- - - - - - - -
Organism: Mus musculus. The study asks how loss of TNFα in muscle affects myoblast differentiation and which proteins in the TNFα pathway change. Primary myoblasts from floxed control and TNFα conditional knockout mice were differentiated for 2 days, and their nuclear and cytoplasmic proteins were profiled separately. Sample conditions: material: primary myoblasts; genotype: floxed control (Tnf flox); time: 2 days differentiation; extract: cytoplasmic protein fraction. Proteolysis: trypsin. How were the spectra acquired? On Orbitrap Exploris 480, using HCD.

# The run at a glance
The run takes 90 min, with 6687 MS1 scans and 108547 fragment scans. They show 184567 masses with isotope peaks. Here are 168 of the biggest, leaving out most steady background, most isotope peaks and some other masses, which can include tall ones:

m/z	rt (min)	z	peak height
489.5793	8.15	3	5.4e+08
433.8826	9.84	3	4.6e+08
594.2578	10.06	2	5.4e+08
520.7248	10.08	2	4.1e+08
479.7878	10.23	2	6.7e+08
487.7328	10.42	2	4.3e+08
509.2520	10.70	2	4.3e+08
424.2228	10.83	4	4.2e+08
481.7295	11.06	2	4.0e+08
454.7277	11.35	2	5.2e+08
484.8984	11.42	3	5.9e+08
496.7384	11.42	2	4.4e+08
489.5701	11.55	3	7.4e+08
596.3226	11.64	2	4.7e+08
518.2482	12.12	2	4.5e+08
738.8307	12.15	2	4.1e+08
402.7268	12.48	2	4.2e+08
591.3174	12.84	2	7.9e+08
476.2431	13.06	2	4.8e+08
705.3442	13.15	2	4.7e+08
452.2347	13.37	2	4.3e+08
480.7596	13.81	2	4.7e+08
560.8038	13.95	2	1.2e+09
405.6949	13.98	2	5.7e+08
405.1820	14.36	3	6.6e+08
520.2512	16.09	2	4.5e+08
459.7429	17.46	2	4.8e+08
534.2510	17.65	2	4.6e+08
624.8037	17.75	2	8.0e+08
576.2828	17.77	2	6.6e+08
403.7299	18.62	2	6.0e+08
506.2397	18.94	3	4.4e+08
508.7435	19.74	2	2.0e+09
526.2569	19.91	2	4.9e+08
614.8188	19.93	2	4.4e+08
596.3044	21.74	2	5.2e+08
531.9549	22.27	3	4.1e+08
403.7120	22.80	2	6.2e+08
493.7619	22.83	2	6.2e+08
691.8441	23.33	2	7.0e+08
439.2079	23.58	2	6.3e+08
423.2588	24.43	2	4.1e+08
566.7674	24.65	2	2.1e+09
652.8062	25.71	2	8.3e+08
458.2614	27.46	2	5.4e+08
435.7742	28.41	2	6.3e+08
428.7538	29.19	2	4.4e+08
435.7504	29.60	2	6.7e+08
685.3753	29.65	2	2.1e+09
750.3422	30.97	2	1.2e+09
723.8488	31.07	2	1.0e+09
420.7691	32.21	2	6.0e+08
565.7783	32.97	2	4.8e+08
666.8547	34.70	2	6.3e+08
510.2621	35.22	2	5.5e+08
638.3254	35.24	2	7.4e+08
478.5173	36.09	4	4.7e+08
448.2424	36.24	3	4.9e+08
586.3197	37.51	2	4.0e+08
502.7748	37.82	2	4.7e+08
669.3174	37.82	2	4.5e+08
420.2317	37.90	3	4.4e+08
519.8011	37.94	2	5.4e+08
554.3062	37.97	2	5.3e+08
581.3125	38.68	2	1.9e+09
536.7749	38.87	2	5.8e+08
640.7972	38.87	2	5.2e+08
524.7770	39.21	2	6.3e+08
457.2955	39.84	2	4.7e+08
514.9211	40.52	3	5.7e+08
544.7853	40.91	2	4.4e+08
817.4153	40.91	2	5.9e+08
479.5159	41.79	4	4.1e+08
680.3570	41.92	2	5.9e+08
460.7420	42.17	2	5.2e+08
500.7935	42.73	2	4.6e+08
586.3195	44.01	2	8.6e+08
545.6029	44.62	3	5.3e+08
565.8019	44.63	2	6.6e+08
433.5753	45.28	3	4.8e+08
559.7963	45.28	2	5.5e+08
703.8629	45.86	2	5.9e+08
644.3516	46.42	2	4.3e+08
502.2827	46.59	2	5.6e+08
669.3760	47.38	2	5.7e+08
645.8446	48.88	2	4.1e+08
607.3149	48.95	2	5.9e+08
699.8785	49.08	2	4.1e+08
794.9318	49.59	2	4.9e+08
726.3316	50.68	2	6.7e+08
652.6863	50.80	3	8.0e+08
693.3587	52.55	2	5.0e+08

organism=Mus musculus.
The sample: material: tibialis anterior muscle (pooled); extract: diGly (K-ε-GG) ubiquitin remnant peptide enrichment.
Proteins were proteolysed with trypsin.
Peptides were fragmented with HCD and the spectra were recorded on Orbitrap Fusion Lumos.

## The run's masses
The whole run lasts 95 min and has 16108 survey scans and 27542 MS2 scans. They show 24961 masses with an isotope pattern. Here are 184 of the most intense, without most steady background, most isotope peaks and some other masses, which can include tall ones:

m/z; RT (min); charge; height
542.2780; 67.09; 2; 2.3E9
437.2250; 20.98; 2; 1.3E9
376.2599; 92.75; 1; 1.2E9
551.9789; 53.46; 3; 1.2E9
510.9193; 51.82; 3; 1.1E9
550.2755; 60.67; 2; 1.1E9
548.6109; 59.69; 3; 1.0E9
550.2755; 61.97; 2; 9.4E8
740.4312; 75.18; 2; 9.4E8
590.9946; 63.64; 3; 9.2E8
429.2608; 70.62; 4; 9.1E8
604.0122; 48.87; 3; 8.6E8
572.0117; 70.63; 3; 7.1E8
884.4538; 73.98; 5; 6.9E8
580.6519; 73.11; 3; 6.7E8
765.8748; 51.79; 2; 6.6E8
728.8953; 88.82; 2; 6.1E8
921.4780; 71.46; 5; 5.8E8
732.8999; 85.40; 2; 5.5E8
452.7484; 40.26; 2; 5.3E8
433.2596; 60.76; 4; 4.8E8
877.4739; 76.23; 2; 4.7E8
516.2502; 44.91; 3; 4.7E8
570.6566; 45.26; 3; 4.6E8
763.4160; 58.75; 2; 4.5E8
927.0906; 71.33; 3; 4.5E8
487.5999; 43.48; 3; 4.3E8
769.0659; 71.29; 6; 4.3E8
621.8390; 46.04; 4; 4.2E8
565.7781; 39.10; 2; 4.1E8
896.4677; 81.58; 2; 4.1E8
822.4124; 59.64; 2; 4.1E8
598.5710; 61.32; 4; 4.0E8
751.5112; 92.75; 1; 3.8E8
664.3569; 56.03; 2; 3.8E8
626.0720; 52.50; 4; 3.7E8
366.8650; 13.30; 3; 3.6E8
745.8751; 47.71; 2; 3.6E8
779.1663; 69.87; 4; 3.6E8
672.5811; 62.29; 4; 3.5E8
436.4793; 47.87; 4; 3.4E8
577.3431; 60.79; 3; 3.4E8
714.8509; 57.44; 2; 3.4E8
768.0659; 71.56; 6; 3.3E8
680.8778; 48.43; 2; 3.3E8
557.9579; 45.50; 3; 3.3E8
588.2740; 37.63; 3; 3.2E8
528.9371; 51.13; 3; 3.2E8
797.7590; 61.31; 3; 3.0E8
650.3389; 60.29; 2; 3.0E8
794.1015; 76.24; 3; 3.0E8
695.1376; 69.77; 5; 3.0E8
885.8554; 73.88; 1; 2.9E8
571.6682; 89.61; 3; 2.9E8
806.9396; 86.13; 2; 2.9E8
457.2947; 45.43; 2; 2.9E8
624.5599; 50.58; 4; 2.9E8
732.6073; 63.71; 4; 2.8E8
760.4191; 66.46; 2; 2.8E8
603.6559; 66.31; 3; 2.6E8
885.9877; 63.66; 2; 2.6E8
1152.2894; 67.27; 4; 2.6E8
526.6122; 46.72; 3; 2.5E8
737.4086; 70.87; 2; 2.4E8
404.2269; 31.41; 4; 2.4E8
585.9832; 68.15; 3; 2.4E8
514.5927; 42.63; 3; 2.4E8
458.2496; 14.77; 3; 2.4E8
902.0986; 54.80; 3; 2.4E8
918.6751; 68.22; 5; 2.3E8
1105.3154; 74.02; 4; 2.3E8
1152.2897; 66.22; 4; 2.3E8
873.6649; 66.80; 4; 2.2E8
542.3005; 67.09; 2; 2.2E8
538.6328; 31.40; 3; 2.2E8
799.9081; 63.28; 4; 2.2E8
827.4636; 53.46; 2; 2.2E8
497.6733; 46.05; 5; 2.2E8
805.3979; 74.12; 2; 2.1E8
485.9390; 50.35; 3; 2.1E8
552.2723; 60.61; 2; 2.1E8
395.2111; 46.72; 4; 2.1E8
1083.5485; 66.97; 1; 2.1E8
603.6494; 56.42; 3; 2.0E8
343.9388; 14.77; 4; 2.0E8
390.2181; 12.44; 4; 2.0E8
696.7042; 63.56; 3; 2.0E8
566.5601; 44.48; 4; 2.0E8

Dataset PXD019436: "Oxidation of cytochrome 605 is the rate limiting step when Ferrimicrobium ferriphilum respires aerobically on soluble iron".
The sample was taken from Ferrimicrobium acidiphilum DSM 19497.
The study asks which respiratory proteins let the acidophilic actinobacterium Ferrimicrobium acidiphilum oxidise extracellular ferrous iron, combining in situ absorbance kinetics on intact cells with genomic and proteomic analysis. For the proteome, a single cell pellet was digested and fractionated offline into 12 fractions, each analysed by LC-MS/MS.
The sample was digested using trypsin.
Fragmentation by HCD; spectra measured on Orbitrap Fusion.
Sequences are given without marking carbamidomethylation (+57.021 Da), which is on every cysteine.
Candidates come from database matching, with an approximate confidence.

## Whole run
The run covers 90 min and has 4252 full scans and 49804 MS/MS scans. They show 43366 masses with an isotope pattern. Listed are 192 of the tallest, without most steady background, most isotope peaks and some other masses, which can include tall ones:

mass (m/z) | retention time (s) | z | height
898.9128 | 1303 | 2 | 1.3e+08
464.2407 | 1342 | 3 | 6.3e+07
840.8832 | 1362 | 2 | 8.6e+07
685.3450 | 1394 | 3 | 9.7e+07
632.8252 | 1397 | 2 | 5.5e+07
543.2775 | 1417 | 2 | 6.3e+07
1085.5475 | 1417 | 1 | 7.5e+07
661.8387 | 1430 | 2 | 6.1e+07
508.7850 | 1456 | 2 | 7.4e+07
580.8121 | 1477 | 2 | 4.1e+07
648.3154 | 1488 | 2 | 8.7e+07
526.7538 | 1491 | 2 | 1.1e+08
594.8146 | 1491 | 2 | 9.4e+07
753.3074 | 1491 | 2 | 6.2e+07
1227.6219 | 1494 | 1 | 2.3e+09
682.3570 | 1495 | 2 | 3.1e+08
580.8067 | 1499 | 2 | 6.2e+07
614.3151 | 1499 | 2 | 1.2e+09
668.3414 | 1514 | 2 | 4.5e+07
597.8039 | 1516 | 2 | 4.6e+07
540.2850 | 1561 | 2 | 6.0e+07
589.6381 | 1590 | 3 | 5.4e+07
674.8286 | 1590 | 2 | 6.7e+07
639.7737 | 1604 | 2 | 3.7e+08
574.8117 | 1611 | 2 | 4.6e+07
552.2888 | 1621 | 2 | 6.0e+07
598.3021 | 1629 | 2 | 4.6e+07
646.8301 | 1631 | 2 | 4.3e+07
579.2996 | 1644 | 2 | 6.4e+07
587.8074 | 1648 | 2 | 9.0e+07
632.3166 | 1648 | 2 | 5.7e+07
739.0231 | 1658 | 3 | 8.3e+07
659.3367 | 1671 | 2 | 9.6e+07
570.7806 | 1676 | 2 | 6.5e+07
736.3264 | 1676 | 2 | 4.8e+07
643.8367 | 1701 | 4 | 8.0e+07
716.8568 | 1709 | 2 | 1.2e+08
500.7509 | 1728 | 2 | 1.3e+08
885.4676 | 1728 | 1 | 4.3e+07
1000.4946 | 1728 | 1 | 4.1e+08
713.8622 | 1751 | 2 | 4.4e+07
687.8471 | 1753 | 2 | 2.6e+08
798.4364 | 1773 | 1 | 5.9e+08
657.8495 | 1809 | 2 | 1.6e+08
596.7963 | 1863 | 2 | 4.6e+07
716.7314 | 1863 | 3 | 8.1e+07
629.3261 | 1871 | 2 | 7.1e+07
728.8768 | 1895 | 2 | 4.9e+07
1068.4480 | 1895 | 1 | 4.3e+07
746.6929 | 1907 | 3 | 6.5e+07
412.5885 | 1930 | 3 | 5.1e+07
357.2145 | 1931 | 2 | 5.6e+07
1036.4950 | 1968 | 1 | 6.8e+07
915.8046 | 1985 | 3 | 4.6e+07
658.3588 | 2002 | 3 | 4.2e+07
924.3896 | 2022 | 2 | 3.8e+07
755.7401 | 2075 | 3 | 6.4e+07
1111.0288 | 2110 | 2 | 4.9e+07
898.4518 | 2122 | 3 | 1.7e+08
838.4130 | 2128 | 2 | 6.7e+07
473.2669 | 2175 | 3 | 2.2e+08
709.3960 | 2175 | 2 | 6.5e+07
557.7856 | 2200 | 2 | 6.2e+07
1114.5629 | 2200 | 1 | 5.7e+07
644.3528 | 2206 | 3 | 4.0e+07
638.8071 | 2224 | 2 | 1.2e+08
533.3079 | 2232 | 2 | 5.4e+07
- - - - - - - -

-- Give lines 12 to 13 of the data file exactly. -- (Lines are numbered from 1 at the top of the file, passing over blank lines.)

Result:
424.2228	10.83	4	4.2e+08
481.7295	11.06	2	4.0e+08